As a continuation from last year we're again concerned with our "sensibilities to discern within massive change". In place of "Chronocopia"—or the way we characterise time(s) to comprehend complexity—this year the function and conspicuity of the “image” will be on trial.
After the discovery of linear perspective, inevitably the eye began to dominate the nature and scope of our interactions. Science and culture tended to evolve under the influence of an ocularcentric rationale. Alberti even placed the eye ahead of all other traits “to be the first, chief, king, like a god of human parts”.
Building the Eye
In the second half of the 18th century a tangible théâtromanie in France perpetuated a nation-wide theatre reform creating a wave of architectural production of “ideal theatres” (T. E. Lawrenson) and hypothetical new playhouses. Around the same time the theatre became conceptually understood as a giant architectural eye (P. Camp). In Claude-Nicolas Ledoux’s “Coup d’oeil du théâtre de Besançon” (above) we see in the reflection of an actor’s eye on stage, a view of the auditorium of his Besançon Theatre, completed in 1784 and whose façade still remains.
The image is so striking not because of its masquerading as an anatomical study, but because Ledoux bequeaths the architecture an eye; conflating what he calls the “first frame” of the human eye with that of the architectural eye of the theatre.
The Frameless Image
We’re now witnessing the emergence of a comprehensive spatial record of the world via imagery. The world is being shown to us again. Maps of stitched images allow a viewer to travel from one image to the next without ever encountering the frame and the map is no longer bound to a finite domain, nor is it exclusive to “the outside”. It is a “total image” (Hoelzl).
After the donation of floor plans to map services, the total image extends to a realm architecture has made: the interior. The floor plan is now the looping seamless map and today’s architect is one who organises space for remote traversing. An architecture of occupation without inhabitation.
Alongside the total world image we’re seeing the advent of the Chronic Image: a comprehensive temporal record of an individual’s life. The frequent pulse of image-making that is not yet continuous so as to be a moving image, but spans time enough to become a lifelong portrait project.
Repulsion Suspicion Moderation
In 16th century Europe, political bodies had jurisdiction over the visual integrity of images that would come to adorn cities and their institutions. It was thought that miracles and their visual resemblance depicted in paintings could be mistaken for trickery—false gods—thus visual dilemmas became philosophical problems and institutions became vulnerable to their very core.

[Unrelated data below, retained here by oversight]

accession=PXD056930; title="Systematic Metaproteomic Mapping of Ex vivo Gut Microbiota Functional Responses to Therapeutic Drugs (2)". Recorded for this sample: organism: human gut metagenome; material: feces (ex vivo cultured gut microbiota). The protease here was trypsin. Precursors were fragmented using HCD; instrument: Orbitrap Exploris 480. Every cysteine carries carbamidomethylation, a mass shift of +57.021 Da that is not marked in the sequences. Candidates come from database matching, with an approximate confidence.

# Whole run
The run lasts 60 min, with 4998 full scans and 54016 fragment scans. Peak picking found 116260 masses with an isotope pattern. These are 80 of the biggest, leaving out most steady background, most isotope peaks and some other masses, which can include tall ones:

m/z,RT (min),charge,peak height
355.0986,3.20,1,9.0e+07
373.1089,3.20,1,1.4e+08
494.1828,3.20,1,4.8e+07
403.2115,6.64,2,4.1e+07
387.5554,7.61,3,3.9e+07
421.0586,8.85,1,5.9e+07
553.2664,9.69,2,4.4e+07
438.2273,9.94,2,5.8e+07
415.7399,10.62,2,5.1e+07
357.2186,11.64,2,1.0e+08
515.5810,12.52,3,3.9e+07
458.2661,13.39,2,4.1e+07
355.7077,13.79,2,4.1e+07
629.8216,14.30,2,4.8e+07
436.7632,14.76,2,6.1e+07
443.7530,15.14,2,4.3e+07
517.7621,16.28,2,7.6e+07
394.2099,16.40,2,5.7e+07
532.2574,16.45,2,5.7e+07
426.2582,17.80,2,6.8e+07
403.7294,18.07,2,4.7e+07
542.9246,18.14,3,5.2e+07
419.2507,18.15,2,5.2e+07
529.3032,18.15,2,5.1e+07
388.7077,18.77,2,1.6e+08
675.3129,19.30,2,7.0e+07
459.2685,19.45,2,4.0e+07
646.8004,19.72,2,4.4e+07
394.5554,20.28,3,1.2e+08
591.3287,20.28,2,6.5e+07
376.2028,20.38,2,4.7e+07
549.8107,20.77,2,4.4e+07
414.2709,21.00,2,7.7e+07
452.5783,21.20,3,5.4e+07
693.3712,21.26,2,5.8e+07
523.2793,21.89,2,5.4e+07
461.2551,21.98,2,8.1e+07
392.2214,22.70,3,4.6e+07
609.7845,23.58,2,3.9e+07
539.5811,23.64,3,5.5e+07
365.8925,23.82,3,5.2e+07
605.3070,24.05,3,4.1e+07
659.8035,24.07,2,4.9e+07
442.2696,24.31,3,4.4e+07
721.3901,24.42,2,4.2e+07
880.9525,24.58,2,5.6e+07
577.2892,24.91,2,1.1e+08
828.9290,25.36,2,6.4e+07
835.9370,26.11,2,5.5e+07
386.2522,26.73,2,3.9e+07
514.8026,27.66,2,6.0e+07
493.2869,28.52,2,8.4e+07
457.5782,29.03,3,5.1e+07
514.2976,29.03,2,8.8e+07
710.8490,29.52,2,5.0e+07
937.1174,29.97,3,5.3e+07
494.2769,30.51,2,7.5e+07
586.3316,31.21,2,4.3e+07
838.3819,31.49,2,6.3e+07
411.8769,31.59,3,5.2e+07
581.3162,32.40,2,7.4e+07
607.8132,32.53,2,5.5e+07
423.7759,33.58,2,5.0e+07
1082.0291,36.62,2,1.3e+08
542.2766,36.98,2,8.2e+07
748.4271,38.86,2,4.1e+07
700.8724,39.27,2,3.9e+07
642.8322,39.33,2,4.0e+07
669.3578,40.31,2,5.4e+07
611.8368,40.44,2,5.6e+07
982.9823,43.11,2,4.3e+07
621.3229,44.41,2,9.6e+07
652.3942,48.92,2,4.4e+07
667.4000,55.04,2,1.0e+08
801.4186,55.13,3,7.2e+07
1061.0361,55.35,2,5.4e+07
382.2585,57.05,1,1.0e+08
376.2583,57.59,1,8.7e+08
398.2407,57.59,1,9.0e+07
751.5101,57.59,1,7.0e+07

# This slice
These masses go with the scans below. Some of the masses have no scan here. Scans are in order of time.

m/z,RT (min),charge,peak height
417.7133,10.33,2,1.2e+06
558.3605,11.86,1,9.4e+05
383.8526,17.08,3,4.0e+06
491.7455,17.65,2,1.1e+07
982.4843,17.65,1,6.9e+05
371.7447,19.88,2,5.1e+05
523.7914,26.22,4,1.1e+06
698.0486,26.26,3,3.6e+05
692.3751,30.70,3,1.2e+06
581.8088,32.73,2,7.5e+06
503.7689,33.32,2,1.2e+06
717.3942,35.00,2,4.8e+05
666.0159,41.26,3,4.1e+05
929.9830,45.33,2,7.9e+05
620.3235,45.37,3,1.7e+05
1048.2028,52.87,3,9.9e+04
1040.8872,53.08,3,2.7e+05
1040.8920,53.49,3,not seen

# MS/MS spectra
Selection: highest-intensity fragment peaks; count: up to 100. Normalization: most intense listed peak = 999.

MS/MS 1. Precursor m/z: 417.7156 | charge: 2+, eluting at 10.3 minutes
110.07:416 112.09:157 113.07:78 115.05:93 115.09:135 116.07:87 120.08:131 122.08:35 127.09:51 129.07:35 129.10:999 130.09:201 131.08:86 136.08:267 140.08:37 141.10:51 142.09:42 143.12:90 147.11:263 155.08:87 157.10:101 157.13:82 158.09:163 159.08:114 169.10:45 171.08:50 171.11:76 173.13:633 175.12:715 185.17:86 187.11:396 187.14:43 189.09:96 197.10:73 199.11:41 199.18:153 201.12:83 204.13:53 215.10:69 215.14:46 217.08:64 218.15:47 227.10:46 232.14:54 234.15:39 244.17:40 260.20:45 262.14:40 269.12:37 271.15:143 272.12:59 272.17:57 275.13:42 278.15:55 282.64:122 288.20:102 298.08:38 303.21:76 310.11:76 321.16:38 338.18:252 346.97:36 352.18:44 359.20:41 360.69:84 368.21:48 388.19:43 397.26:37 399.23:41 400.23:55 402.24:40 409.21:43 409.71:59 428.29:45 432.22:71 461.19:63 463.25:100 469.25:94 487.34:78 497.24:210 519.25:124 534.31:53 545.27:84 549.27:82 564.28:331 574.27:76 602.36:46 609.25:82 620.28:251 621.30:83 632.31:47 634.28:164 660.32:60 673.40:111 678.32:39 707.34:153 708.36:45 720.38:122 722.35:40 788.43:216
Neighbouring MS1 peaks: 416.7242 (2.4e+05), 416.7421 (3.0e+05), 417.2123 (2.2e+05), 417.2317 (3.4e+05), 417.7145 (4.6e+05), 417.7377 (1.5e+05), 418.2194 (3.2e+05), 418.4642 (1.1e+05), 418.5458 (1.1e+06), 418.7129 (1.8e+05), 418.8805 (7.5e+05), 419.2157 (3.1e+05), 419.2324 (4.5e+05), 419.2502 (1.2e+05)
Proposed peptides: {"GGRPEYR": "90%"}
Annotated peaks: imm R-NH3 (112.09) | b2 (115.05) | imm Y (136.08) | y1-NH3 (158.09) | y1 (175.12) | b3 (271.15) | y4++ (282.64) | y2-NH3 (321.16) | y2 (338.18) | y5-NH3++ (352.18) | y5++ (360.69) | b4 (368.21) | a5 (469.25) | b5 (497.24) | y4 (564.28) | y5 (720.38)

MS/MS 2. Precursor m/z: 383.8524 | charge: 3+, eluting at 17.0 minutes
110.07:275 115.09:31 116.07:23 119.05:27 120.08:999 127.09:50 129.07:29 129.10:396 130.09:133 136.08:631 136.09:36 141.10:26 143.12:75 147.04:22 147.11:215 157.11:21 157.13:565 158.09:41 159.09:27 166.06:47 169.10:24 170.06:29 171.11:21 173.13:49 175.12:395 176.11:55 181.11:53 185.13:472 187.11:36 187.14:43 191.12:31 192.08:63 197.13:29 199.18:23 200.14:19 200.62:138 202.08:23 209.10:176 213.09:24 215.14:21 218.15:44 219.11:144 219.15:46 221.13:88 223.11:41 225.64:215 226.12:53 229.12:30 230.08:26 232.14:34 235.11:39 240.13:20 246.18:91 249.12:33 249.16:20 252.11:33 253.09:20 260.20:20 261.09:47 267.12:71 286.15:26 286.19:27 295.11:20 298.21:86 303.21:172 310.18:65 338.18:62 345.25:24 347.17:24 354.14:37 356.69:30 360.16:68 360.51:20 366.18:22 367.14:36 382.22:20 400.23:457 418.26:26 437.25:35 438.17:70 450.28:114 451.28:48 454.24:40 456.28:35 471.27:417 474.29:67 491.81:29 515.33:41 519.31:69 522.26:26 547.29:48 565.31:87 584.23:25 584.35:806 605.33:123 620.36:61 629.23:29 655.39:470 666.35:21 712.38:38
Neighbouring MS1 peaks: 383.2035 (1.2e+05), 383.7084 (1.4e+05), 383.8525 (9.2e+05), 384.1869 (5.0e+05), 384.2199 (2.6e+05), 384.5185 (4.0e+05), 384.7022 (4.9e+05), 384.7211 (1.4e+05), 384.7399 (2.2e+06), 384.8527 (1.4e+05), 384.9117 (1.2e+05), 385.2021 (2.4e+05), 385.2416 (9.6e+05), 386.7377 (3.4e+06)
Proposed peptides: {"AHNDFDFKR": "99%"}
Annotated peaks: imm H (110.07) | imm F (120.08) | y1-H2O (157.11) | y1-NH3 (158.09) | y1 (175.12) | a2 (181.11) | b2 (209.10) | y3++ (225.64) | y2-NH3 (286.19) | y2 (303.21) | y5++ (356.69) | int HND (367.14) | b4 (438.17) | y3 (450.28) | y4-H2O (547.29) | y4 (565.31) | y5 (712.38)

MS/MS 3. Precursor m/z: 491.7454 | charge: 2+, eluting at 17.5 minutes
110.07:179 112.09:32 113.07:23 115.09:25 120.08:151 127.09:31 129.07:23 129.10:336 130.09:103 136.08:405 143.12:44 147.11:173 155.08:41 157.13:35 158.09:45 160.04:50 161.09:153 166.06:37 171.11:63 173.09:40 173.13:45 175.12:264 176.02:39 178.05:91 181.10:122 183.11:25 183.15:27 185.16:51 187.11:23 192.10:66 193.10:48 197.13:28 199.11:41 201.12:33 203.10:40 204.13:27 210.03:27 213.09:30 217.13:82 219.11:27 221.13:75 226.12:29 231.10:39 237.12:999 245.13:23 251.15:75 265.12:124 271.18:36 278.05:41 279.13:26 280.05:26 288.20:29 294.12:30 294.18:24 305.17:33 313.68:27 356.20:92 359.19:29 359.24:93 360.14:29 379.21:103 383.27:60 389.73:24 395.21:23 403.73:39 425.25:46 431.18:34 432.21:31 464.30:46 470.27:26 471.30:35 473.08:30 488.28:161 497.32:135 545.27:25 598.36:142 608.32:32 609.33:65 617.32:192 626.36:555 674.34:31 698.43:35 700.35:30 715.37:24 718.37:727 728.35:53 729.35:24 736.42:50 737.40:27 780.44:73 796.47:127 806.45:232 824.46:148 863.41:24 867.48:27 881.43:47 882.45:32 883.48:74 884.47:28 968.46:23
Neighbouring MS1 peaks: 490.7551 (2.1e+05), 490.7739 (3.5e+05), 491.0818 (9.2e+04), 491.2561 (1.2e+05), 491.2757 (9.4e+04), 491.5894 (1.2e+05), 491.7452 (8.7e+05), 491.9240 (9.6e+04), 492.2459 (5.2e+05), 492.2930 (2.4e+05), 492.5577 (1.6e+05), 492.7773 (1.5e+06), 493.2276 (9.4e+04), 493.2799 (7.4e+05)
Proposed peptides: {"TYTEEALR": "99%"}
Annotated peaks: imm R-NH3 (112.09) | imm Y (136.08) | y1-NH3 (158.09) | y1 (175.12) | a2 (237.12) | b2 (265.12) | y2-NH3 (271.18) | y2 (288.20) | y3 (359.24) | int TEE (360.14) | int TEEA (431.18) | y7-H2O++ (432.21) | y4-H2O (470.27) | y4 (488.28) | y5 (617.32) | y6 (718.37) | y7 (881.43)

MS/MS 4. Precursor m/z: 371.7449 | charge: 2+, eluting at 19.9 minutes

One thing that remains is the uneven tolerance for images. For whole civilisations iconoclasm, or the destruction of images, was considered the most terrible religious crime, for others the most terrible religious crime was idolatry. Today the visual dilemma has hit new heights: suspect images of the visceral type are managed by an industrialised moderation of what we see, and at the same time there is a looming sense that the truth of the future image is reserved not for human decipherability.
This year in Sight/Seeing we’ll be engaging with massive sets of images to tackle the problem of the prevailing architectural image as indistinguishable from visual ad-copy, and the indifferent technical infrastructures that make them. We’ll learn that each prolonged stare, each fixation on something is a moment when we are working—“to look is to labour” (Beller)—and ultimately is Self forming. Then as a mechanism of preservation it is necessary that we develop the personal capacity for repulsion: why can one person stomach something that another cannot? We will speculate on whether our peers and the community is indeed exhausted from overexposure: what it means when the same images are reproduced over and over again until their “intimacy is inevitably compromised” (Kotz).
The Journey of Ideas
Today the inescapable contact with imagery induces a kind of blindness to visual content. Moreover, knowledge only departing from the eye is a limited one, hence images images carry only partial experiences. However images are inseparable from thinking, imagination and language and this year, we will concentrate on the Ideas that they carry since to have an idea (from the greek, idein, "to see") is to have an image in mind. An idea can be a vivid mental image even before it has been transferred to any medium. Indeed the first preoccupation of painting and sculpture was to transfer what we see in order to immortalise it (nature morte).
In light of the image as the primary host of today’s architectural expression, we will explore the ridge that divides the specular (the mirror) and the speculative, allowing us to delve into the realms of the incommensurable, the micro, the painterly and other non-normative practices to materialise images (eg. digital, physical and chemical).
Beginning with one image alone, we will work by going beyond its “two dimensionality” to trace an image’s “poly-directionality” of histories, in order to find more (and nuanced) relations. That is to say we will begin the architectural project not only from what the image shows but what it can evoke.
To verbalise visual content, each participant will develop their own “eye idiom”: a lexicon and a system of measurement that qualifies what they observe and make, in personal terms.